Dear Liz: I bought my credit score from one of the big-three credit bureaus, but when I applied for a loan I learned my "real" score was much lower. Why are the bureaus allowed to sell fake scores?
Many consumers don't realize there's more than one credit-scoring formula. In addition to the well-known FICO score, each of the three credit-reporting bureaus — Equifax, Experian, and TransUnion — sells so-called consumer-education scores. Then there's VantageScore, a FICO rival developed by all three bureaus that uses a scale ranging up to 990 points (the top FICO is 850). Critics often call these upstarts "FAKO" scores, because most lenders currently judge your creditworthiness using the FICO.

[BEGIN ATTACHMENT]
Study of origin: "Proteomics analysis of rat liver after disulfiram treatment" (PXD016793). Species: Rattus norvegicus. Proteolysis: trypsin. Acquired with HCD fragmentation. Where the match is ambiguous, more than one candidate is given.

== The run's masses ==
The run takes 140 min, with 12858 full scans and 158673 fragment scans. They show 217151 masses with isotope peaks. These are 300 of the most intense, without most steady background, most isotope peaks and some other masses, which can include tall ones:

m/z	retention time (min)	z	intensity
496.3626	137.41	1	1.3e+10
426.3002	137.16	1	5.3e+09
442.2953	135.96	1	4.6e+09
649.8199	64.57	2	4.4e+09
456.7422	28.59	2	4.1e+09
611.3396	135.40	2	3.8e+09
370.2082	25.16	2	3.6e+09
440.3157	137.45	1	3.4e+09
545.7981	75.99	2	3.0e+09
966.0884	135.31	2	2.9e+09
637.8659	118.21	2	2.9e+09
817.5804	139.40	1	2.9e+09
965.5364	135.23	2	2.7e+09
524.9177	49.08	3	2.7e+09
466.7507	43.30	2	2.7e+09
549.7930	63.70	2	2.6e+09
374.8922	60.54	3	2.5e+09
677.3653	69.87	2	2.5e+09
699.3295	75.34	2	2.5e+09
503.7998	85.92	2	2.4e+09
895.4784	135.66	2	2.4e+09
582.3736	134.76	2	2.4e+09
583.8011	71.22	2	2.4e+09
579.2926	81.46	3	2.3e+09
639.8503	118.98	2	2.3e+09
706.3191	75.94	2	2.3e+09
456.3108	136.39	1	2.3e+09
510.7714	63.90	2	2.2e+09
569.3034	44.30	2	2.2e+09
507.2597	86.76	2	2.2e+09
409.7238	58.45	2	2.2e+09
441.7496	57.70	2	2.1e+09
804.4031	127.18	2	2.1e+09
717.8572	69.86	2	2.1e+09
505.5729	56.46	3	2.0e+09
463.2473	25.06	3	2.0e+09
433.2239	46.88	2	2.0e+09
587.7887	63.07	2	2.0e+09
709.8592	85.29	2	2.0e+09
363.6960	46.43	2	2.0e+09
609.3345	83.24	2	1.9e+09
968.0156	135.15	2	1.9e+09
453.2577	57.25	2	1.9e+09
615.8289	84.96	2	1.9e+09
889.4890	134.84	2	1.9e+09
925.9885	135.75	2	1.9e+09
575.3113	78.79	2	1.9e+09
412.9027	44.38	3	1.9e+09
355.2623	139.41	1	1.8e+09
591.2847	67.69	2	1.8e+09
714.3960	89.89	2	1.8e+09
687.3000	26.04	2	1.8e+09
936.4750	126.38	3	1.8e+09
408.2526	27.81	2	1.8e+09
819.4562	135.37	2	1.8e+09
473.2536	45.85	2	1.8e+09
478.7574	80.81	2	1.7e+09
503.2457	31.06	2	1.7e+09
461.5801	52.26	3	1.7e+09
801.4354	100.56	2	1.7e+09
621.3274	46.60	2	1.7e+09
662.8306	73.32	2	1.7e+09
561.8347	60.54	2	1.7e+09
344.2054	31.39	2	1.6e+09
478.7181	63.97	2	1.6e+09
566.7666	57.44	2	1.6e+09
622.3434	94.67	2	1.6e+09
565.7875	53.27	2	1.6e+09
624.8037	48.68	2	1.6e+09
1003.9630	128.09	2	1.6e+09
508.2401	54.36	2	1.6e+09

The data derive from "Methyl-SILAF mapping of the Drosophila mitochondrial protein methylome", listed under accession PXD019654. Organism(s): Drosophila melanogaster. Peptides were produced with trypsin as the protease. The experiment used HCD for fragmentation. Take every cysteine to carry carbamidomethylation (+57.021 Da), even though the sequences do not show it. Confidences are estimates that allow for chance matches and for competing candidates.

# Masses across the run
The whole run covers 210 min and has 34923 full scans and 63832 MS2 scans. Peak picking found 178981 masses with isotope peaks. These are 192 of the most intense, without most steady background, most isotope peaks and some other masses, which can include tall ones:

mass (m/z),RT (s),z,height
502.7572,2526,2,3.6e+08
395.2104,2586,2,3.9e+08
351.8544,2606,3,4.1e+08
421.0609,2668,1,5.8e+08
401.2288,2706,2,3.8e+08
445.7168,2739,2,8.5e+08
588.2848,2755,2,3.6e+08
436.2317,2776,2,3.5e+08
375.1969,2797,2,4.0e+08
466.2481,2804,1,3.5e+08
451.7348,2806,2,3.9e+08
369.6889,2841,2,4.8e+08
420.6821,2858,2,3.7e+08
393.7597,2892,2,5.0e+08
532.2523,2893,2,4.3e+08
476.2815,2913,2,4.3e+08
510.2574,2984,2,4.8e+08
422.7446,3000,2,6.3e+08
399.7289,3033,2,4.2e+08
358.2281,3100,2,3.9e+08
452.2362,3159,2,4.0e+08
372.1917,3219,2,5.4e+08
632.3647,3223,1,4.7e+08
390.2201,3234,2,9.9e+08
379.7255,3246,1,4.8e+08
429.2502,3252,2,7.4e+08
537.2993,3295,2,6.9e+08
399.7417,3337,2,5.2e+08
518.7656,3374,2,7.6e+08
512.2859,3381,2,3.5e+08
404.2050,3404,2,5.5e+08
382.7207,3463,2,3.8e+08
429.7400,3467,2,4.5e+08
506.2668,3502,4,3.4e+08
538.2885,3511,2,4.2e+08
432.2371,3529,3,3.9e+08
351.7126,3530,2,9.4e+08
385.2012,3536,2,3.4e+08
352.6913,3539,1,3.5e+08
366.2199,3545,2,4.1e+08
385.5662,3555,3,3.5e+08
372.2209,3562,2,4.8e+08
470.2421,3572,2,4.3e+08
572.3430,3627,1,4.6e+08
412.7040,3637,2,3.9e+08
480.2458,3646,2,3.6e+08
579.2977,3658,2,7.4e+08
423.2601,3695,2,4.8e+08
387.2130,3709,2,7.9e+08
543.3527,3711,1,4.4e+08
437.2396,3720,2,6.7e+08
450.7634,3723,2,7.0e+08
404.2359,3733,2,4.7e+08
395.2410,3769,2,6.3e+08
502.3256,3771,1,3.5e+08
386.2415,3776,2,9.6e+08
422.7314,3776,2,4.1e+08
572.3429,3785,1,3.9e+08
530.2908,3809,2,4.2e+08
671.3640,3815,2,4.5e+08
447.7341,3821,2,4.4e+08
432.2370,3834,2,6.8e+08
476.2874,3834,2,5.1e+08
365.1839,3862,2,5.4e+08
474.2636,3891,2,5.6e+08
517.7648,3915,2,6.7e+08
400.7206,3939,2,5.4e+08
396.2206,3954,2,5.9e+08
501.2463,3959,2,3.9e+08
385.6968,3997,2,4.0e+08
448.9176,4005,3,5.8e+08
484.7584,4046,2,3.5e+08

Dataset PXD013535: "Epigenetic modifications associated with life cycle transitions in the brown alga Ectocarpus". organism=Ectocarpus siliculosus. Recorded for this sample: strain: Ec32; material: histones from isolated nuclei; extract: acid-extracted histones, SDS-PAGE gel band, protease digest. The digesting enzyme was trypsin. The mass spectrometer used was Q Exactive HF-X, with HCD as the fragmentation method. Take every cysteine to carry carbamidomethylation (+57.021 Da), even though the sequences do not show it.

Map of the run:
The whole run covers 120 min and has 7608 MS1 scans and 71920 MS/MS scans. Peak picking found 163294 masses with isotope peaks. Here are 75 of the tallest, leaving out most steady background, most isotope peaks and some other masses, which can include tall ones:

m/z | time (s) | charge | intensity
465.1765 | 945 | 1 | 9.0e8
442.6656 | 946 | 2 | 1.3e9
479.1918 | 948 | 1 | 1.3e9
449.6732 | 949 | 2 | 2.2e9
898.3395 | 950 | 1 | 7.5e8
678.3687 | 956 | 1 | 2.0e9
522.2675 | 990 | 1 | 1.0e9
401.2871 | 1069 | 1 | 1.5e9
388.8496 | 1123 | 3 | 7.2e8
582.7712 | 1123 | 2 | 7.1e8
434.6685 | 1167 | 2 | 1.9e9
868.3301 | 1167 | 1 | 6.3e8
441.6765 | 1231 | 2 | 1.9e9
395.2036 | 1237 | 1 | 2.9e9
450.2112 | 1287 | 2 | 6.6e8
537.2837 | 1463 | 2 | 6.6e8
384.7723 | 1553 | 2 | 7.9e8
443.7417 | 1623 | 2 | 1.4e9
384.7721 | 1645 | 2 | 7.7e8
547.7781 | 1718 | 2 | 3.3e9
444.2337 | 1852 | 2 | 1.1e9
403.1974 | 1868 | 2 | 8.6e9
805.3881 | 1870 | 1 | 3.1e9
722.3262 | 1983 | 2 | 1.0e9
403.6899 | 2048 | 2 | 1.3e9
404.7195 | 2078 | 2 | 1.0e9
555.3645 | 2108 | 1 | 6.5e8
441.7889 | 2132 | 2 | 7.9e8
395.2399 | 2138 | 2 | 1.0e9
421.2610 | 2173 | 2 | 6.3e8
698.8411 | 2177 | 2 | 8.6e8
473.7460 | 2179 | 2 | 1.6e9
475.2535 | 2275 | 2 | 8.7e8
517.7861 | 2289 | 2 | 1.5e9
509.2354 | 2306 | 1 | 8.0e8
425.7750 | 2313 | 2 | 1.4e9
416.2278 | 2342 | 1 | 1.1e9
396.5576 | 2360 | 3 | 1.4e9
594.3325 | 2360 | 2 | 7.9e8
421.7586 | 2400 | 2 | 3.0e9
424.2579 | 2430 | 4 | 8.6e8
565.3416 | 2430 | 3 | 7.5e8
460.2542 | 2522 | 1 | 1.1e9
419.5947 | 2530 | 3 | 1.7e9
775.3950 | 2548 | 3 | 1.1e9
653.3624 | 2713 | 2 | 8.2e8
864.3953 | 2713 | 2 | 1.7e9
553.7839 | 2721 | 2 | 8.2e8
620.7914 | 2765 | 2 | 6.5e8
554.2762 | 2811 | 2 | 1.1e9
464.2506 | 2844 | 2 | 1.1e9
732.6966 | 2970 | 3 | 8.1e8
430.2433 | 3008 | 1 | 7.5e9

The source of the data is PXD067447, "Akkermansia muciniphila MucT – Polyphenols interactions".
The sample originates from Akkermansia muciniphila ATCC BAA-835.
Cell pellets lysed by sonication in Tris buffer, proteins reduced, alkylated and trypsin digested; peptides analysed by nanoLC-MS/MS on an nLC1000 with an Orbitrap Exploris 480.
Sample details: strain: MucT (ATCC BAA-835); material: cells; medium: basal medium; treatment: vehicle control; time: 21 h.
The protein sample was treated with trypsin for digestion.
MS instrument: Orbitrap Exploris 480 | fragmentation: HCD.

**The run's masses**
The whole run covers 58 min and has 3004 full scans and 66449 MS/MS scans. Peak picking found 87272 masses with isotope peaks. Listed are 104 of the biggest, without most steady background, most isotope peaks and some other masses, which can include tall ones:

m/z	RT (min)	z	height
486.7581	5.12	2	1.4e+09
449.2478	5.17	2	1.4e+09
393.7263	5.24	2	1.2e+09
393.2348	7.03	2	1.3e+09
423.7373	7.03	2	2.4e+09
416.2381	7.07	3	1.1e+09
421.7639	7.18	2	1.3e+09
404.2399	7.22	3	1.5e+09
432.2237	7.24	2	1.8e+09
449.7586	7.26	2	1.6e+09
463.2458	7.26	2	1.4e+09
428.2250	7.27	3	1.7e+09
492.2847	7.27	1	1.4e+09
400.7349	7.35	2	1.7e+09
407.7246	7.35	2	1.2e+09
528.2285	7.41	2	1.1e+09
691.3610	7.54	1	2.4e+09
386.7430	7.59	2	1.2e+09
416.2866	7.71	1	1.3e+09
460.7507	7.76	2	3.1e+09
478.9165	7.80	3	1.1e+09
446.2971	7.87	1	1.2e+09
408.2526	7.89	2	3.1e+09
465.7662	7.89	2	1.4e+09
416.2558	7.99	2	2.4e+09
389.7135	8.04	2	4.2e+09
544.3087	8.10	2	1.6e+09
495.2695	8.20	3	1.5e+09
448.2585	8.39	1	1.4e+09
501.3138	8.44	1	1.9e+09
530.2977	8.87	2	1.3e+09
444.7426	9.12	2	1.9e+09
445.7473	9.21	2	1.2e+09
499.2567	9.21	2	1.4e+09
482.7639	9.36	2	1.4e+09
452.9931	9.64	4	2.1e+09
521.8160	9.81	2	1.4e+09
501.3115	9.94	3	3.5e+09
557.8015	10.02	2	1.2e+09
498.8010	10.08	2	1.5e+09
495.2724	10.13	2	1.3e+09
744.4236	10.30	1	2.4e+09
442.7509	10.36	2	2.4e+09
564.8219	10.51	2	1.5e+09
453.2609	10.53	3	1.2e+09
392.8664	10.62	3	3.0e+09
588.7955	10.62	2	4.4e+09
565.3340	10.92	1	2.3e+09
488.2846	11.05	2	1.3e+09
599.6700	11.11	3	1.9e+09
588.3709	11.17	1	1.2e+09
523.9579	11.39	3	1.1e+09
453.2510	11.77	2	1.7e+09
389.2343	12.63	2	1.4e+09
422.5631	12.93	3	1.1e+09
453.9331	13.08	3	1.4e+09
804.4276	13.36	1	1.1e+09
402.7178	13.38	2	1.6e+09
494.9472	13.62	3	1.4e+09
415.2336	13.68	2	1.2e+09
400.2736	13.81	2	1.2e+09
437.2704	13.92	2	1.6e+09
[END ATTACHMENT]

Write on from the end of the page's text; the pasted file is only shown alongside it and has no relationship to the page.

See also: Don't fall for free credit report scams.
The bureaus say a credit score is a credit score, so it doesn't matter which one you get. But it matters to them: When bureaus sell their own scores, they don't pay royalties to the Fair Isaac Corporation, which owns the proprietary FICO formula. Fortunately for consumers, a law that takes effect July 21 will clarify the difference among the scores. The new regulations say that if you don't get the best terms on a loan, credit card, insurance policy, or utility service, you must be shown — for free — the score used to judge you. And most scores revealed will be some version of the FICO.